Friday, August 10, 2012

Sports, Media and Data Part III (TV)

So far in our discussion of how sports and media have created data streams that changed fans’ perspective, we’ve discussed The Daily Racing Form--which drew from telegraph and newspapers--and baseball--which drew from radio.  You don’t need to be Marshall McLuhan to know what comes next.

Obviously, television has dominated the American communication landscape from the postwar era on through today.  However, three distinct forms of TV--broadcast, cable and HDTV--each promulgated data that helped drive three different sports to degrees of prominence in football, basketball and hockey, respectively.

How each version of TV drove change helps us understand how different types of data help us see things--literally see things, in this case--differently.

Football and Broadcast TV

Football had deep roots in America long before NBC televised a game at Ebbet’s field in 1939.  The NFL had formed in the previous decade and colleges had played earlier versions of the pigskin game since the 1880s.  In fact, major colleges banded together to form the NCAA at the behest of President Theodore Roosevelt in 1906.

However, football had not enjoyed anywhere near the popularity of baseball.  Baseball team owners fought state legislatures to allow games on Sundays while colleges settled for Saturdays.  And football played second fiddle until TV came along.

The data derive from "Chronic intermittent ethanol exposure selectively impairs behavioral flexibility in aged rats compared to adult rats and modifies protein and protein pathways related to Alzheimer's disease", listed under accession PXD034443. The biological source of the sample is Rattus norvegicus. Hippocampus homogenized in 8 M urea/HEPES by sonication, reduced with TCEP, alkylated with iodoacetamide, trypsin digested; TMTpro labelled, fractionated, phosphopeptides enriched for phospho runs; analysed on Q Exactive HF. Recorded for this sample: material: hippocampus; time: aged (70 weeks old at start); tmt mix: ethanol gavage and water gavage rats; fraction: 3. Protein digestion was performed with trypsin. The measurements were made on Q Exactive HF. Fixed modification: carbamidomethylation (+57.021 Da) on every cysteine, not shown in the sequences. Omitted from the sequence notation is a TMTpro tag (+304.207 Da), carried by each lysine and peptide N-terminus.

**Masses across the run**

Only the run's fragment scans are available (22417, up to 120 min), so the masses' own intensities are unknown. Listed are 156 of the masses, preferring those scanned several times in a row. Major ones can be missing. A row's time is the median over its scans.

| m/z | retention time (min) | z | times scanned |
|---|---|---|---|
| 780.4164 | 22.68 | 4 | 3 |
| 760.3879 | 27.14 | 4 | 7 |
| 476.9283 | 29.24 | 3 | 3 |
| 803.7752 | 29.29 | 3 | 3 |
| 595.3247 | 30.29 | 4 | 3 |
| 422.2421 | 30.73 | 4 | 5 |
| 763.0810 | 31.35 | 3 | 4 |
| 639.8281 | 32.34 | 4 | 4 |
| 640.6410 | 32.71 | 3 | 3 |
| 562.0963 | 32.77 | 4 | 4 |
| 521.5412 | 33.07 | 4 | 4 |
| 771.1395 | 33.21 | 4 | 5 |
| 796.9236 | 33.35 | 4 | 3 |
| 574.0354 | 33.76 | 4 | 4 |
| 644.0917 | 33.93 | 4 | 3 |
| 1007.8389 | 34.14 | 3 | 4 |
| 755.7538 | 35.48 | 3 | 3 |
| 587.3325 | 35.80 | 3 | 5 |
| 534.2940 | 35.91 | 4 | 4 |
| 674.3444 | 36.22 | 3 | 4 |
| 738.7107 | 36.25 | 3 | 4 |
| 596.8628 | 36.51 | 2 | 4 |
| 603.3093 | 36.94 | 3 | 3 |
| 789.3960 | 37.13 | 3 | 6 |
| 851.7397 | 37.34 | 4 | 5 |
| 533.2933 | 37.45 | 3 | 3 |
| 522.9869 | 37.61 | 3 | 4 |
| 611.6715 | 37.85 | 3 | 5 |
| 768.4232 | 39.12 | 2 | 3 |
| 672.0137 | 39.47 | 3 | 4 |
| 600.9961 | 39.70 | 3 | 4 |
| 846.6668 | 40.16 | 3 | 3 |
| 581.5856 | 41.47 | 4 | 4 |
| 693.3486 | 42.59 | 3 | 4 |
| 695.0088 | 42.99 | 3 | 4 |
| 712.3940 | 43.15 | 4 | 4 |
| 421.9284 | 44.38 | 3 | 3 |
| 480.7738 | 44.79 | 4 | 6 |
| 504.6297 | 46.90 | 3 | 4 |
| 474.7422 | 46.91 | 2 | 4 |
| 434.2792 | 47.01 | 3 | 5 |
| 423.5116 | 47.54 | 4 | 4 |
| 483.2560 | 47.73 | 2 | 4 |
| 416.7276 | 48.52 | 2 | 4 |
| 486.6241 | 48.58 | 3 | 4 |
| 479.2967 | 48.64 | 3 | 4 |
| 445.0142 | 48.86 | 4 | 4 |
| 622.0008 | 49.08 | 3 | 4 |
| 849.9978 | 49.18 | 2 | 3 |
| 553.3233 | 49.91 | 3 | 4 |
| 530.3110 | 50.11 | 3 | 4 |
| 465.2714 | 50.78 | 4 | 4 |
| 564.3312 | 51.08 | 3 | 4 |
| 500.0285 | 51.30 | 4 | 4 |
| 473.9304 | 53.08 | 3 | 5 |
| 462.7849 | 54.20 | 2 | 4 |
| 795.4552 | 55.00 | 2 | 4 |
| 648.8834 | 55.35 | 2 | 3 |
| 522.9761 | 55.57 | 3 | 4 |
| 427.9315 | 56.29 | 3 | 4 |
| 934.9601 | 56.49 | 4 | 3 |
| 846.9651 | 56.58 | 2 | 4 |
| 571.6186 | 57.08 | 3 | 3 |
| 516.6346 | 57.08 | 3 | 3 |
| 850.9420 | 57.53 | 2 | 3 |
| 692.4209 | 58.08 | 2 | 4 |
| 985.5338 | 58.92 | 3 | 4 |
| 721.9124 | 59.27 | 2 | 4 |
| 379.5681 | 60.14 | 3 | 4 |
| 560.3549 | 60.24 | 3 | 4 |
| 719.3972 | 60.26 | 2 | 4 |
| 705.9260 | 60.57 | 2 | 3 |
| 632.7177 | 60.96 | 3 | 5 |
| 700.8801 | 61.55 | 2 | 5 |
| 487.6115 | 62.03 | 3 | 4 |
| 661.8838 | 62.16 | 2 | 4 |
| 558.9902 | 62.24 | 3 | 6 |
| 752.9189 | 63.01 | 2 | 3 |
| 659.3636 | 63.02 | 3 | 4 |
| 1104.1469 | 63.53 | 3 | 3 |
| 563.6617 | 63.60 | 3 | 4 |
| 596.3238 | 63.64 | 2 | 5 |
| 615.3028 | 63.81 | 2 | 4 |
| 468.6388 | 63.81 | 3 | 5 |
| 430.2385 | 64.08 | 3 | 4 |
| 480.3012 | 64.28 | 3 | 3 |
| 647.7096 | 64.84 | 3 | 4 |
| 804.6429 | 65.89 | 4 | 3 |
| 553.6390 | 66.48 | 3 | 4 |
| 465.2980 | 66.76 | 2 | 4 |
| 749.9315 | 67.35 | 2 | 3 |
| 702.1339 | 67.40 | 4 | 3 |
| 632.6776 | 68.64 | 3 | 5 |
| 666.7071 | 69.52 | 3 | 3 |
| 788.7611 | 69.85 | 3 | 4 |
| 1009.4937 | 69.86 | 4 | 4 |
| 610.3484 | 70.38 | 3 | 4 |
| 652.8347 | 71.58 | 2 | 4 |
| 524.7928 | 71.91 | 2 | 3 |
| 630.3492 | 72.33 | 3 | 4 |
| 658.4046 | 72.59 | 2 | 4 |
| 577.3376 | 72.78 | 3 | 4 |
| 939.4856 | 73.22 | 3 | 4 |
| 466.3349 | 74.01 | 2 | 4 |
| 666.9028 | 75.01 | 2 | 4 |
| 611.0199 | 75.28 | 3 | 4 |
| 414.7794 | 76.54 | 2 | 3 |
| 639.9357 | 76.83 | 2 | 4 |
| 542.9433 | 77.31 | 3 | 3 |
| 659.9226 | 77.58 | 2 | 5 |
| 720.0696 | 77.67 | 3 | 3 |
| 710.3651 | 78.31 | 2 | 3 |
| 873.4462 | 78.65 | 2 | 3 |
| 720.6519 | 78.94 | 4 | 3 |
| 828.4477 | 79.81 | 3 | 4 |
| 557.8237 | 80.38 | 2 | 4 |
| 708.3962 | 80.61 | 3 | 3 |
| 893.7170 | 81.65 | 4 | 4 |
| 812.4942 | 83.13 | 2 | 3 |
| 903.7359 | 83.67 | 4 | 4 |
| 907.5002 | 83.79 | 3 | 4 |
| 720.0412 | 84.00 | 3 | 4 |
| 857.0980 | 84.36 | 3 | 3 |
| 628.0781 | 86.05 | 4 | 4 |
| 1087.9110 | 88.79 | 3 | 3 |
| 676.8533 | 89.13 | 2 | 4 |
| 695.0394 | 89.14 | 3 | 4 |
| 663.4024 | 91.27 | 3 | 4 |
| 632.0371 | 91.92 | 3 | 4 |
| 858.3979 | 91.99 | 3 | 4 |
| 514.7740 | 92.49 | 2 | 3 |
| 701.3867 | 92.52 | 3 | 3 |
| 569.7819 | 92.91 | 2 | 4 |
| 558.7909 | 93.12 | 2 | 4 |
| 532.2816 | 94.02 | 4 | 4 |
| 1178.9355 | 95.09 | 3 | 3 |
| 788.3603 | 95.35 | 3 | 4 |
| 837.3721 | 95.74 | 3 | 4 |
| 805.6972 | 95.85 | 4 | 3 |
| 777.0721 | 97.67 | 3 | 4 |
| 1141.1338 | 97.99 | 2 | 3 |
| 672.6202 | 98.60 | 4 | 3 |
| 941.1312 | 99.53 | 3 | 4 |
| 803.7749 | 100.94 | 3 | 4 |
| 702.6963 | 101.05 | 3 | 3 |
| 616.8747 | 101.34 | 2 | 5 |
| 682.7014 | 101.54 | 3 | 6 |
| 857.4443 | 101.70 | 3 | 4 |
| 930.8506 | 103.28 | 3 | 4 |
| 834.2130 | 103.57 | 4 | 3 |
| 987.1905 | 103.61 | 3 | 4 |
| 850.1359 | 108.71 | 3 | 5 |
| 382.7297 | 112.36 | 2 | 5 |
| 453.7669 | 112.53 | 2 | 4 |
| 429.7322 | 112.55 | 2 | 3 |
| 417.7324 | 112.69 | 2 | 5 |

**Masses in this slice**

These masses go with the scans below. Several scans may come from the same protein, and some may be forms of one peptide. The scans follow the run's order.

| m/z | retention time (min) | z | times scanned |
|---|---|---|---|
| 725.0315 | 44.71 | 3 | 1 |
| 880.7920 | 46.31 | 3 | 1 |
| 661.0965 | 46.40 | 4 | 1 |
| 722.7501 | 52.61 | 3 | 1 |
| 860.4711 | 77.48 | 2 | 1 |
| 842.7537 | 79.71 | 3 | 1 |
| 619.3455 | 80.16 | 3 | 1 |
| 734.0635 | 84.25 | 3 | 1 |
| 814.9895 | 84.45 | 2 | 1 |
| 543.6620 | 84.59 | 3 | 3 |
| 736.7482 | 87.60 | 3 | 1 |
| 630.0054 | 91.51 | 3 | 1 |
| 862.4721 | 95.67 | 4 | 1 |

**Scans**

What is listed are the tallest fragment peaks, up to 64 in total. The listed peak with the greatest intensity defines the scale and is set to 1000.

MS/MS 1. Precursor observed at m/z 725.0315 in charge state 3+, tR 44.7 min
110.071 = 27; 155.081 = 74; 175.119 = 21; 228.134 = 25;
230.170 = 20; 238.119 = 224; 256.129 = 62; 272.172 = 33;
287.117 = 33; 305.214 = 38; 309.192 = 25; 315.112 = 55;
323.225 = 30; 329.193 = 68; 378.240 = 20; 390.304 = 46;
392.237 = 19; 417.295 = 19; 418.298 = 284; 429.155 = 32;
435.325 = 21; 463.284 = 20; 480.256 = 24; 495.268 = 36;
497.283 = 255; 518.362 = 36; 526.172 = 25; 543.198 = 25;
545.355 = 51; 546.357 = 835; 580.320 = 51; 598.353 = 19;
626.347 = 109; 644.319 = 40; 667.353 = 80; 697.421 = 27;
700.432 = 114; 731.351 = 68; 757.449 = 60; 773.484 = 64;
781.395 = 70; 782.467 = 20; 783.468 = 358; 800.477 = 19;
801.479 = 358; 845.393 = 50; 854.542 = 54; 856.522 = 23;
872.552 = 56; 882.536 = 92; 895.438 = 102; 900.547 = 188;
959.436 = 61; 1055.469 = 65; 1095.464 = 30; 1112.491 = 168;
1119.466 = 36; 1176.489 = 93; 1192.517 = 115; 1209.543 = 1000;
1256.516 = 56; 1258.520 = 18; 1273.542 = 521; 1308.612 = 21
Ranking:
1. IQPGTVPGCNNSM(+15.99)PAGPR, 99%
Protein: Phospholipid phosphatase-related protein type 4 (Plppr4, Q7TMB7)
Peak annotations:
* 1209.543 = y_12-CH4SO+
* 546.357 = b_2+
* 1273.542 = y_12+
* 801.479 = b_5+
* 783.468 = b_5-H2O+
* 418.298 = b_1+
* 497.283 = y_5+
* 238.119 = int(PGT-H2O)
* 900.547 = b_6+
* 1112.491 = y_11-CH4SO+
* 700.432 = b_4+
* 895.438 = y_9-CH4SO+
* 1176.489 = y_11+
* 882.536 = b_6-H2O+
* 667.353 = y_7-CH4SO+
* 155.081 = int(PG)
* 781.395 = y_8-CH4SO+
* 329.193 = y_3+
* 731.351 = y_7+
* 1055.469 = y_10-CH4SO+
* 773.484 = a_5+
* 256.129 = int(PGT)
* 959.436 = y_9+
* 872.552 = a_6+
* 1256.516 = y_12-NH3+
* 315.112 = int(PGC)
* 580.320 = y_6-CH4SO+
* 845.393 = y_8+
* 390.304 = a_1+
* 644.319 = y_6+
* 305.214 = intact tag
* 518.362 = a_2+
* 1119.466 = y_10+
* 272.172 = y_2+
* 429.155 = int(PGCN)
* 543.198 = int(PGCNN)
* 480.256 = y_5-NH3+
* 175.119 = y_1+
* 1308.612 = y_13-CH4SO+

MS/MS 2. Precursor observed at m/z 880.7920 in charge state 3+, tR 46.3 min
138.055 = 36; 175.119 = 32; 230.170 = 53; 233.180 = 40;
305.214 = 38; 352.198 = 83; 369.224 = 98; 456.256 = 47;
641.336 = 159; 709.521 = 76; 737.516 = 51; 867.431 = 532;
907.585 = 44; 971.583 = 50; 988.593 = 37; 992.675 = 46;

At the dawn of the TV age, wrestling and roller derby arose as early favorites.  As the medium developed, clearer pictures and the addition of color brought a new dimension to football.  Enhanced pictures allowed Americans to see the game as they never had before.  No newspaper article, no radio announcer, could convey the sheer violence of football players colliding, the fluid grace of an agile running back or the balletic leap of a flanker.

In fact, no seat in the stadium could offer fans what the TV did.  Even the best seats in the house really only allowed their occupants to see the action close up when the line of scrimmage ran within 10 or 20 yards of them.  Meanwhile, the fan at home with his Philco could see everything.

In terms of data, the fan now had what we might call granularity.  Rather than seeing the game as a swarm of 22 men, they could see it as individual and discrete actions and movements. Football became more personal, right down to the beads of sweat on the quarterback’s brow.

Basketball and Cable TV

Most fans attribute the ascendancy of the National Basketball Association in the 1980s to the signal rivalry of Larry Bird and Magic Johnson, the twilight years of Dr. J and the rise of a man who earned the title of most popular athlete in the world.  While these men certainly helped elevate the league, I find it no coincidence at all that the 1980s also saw the rise of cable TV and perhaps more specifically ESPN.